July 7th in German History: The Treaty of Tilsit Between France and Russia

Napoleon, Alexander I of Russia, and Frederick Wilhelm III of Prussia in Tilsit.

The Napoleon Wars saw many defeats for Prussia, and those defeats resulted in crippling losses of territory and manpower. On July 9th, 1807, Prussia signed the humiliating Treaty of Tilsit with France. However, on July 7th, Russia, Prussia’s former ally, signed its own treaty, ending its involvement in the war of the Fourth Coalition.

Napoleon’s victory at the Battle of Friedland forced Russia and Prussia to sue for peace. Russia, however, was not forced to give up territory or pay reparations as Napoleon wanted to secure that nation as an ally. To that end, Russia was given Prussian territories in Poland and France promised to aid Russia against the Ottomans. Russia, in turn, joined the Continental system, thus cutting off trade with Britain, and instigated the Finish war with Sweden, forcing that nation to enter the continental system as well. Russia was forced to evacuate several territories in the Balkans and the Mediterranean which it had occupied, but was given suzerainty over several cities in Germany in return. Russia thus secured an amiable peace with France, gaining supremacy in Eastern Europe without giving up many material concessions to France.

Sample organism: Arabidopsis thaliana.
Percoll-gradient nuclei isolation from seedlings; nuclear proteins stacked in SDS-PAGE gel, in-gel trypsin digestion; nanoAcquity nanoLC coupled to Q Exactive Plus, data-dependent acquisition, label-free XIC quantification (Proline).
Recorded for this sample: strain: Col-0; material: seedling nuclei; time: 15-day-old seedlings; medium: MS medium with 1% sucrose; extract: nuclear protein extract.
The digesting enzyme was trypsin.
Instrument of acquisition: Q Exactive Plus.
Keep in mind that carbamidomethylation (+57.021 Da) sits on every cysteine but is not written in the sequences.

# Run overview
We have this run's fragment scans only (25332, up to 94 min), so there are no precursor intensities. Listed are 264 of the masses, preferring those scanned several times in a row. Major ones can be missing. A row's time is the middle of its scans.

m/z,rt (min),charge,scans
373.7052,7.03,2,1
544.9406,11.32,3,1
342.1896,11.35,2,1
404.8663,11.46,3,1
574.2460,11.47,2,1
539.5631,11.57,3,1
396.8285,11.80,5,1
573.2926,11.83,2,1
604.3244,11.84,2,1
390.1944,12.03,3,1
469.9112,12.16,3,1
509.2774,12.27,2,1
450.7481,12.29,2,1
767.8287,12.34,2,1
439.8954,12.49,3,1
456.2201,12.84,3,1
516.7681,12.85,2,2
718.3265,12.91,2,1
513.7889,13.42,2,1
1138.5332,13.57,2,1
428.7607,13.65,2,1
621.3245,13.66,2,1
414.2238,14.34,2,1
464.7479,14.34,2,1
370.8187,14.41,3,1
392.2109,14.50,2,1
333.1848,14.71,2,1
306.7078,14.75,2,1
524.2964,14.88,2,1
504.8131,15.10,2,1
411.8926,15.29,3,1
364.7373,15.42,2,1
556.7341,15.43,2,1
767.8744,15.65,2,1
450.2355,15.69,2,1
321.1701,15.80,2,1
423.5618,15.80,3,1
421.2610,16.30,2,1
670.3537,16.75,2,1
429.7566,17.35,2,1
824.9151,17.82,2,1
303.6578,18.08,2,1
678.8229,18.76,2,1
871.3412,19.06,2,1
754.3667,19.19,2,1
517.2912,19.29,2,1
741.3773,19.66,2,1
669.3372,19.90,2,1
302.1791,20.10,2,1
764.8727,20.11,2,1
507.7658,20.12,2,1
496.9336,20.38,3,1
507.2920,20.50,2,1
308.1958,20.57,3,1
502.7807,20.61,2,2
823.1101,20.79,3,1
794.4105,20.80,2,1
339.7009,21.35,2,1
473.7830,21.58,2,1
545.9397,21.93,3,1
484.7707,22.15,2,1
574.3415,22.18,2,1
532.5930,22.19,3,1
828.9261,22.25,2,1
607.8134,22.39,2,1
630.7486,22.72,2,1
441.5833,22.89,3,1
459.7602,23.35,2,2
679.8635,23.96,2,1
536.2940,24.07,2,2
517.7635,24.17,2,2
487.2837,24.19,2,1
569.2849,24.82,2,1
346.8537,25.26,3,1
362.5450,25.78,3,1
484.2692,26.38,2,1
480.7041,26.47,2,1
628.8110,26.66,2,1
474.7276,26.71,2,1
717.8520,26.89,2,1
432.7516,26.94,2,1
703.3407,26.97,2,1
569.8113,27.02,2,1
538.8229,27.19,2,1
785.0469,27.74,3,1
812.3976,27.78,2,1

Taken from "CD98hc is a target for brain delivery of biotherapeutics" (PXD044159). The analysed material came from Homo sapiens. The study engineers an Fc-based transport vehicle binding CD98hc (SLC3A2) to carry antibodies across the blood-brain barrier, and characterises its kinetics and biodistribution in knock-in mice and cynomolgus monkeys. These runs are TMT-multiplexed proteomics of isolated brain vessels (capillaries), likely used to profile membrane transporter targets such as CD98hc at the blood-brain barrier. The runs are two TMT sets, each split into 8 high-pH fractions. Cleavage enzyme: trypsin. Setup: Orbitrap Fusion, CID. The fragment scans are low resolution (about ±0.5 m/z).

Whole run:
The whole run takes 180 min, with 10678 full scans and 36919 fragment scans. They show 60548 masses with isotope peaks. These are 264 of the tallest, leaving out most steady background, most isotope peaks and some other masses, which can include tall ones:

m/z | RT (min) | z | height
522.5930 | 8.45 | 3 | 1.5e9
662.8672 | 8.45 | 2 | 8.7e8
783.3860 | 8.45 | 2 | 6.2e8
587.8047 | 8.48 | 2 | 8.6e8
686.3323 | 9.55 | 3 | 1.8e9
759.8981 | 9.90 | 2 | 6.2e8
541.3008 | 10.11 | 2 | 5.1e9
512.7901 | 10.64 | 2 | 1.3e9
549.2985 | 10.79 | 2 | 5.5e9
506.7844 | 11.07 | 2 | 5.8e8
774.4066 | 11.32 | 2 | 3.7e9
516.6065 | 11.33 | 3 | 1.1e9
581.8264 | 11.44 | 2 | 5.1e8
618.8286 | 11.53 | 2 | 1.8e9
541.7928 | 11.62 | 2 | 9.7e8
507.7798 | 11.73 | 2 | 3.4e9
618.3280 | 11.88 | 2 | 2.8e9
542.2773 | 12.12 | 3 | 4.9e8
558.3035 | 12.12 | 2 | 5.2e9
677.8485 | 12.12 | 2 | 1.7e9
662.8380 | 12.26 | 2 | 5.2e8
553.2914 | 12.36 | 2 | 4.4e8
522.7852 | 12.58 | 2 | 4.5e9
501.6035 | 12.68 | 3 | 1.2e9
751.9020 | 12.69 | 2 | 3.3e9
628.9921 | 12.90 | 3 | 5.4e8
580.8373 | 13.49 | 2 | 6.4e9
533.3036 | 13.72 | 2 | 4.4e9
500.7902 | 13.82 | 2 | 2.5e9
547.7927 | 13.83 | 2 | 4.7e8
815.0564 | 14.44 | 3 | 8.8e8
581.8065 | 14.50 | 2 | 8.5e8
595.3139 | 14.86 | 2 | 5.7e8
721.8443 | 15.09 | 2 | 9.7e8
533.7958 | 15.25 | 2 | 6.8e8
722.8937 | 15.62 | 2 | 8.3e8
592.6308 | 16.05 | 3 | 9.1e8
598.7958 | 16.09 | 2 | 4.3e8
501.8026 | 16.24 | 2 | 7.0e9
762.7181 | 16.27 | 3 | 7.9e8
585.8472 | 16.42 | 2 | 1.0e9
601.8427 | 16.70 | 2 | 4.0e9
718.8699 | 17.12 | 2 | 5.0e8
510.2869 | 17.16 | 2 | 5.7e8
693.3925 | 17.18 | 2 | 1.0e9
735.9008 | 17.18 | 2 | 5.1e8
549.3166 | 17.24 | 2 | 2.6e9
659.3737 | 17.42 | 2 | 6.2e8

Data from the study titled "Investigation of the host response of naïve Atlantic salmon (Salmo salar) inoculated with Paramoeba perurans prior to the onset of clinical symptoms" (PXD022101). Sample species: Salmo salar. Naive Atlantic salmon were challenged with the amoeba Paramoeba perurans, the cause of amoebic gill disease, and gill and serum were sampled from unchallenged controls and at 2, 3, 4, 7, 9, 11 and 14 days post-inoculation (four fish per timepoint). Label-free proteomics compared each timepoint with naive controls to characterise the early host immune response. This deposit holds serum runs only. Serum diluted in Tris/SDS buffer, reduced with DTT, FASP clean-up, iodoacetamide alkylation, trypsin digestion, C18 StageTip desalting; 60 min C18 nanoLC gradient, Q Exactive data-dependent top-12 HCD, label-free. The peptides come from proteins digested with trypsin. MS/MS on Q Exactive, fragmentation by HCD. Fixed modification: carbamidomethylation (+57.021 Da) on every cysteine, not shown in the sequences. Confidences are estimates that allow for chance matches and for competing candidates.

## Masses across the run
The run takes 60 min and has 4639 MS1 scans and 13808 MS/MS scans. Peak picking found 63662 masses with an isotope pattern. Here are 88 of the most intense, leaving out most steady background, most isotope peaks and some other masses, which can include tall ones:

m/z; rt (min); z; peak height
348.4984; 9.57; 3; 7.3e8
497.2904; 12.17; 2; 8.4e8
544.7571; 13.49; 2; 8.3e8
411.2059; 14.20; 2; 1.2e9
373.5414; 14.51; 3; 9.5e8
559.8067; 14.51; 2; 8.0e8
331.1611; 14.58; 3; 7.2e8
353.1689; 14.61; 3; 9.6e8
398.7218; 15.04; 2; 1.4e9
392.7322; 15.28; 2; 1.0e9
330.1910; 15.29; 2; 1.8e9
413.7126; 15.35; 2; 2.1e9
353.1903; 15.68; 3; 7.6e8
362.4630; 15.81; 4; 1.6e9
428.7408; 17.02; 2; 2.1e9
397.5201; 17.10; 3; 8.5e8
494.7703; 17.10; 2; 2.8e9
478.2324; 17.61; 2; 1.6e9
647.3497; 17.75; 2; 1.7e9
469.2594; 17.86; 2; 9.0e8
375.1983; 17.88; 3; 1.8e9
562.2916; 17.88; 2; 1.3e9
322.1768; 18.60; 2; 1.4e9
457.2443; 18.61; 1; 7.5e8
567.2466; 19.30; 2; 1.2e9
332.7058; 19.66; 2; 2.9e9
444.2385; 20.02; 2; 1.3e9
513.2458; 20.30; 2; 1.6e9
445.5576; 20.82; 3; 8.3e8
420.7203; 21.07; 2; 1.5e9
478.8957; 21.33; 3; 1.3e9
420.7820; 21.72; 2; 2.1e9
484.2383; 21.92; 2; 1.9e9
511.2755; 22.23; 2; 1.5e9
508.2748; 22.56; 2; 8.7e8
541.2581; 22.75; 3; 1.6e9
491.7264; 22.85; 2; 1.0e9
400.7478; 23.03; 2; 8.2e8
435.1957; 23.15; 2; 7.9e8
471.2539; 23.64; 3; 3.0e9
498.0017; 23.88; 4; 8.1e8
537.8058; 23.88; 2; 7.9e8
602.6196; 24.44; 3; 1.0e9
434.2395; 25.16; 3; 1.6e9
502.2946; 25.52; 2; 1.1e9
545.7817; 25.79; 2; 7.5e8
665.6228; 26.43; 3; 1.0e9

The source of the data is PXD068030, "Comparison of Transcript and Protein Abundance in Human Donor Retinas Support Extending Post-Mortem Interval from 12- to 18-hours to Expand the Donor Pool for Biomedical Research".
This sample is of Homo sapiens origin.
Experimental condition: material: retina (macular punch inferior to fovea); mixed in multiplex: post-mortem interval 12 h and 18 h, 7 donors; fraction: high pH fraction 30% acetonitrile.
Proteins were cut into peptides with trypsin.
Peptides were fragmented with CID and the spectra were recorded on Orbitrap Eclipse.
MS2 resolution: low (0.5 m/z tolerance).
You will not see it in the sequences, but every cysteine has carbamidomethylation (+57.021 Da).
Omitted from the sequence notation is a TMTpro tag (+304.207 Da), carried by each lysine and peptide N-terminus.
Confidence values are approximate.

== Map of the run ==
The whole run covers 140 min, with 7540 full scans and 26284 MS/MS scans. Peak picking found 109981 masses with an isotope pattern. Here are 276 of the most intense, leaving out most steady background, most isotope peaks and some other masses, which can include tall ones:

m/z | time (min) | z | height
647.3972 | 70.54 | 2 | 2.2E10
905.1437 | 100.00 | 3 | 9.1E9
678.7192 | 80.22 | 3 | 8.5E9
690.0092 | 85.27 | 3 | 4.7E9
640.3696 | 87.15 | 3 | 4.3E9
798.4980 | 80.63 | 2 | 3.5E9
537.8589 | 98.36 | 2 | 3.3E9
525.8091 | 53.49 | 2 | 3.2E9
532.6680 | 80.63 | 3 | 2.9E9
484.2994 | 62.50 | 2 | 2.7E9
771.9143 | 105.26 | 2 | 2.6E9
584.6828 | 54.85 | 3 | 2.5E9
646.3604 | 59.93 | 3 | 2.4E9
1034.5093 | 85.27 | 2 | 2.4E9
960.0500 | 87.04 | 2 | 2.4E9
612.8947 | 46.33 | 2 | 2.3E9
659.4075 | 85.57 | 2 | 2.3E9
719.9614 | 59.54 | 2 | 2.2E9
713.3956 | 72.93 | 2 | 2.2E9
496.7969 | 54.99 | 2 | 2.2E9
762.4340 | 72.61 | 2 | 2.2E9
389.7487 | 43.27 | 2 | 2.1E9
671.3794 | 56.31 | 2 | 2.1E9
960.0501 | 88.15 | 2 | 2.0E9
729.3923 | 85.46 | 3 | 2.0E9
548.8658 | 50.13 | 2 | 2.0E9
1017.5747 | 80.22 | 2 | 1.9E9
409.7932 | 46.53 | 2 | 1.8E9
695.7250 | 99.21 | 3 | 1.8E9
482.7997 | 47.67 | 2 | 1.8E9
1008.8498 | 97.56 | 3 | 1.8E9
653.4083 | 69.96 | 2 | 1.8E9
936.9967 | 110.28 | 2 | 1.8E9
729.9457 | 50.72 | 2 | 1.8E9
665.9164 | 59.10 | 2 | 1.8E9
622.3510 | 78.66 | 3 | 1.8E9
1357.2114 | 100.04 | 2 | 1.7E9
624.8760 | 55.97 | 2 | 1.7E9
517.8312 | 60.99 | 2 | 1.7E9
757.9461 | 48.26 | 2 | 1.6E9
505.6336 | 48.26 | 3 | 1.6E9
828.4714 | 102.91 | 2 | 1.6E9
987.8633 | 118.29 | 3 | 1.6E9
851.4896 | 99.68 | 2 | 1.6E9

Russia, however, soon began to take steps to end its alliance with France. It chafed under the diplomatic and trade restrictions placed upon it, and its soldiers refused to obey French orders and fight against Britain, who the Treaty had made Russia at war with. Napoleon’s attempt to marry the sister of the Czar were foiled and in 1810 Russia allowed neutral ships into its ports, effectively exiting the continental system. This led to Napoleon’s 1812 invasion of Russia, which ended in defeat. Napoleon, successful in war, failed to secure allies and, in the end, would prove unable to fight all of Europe by himself.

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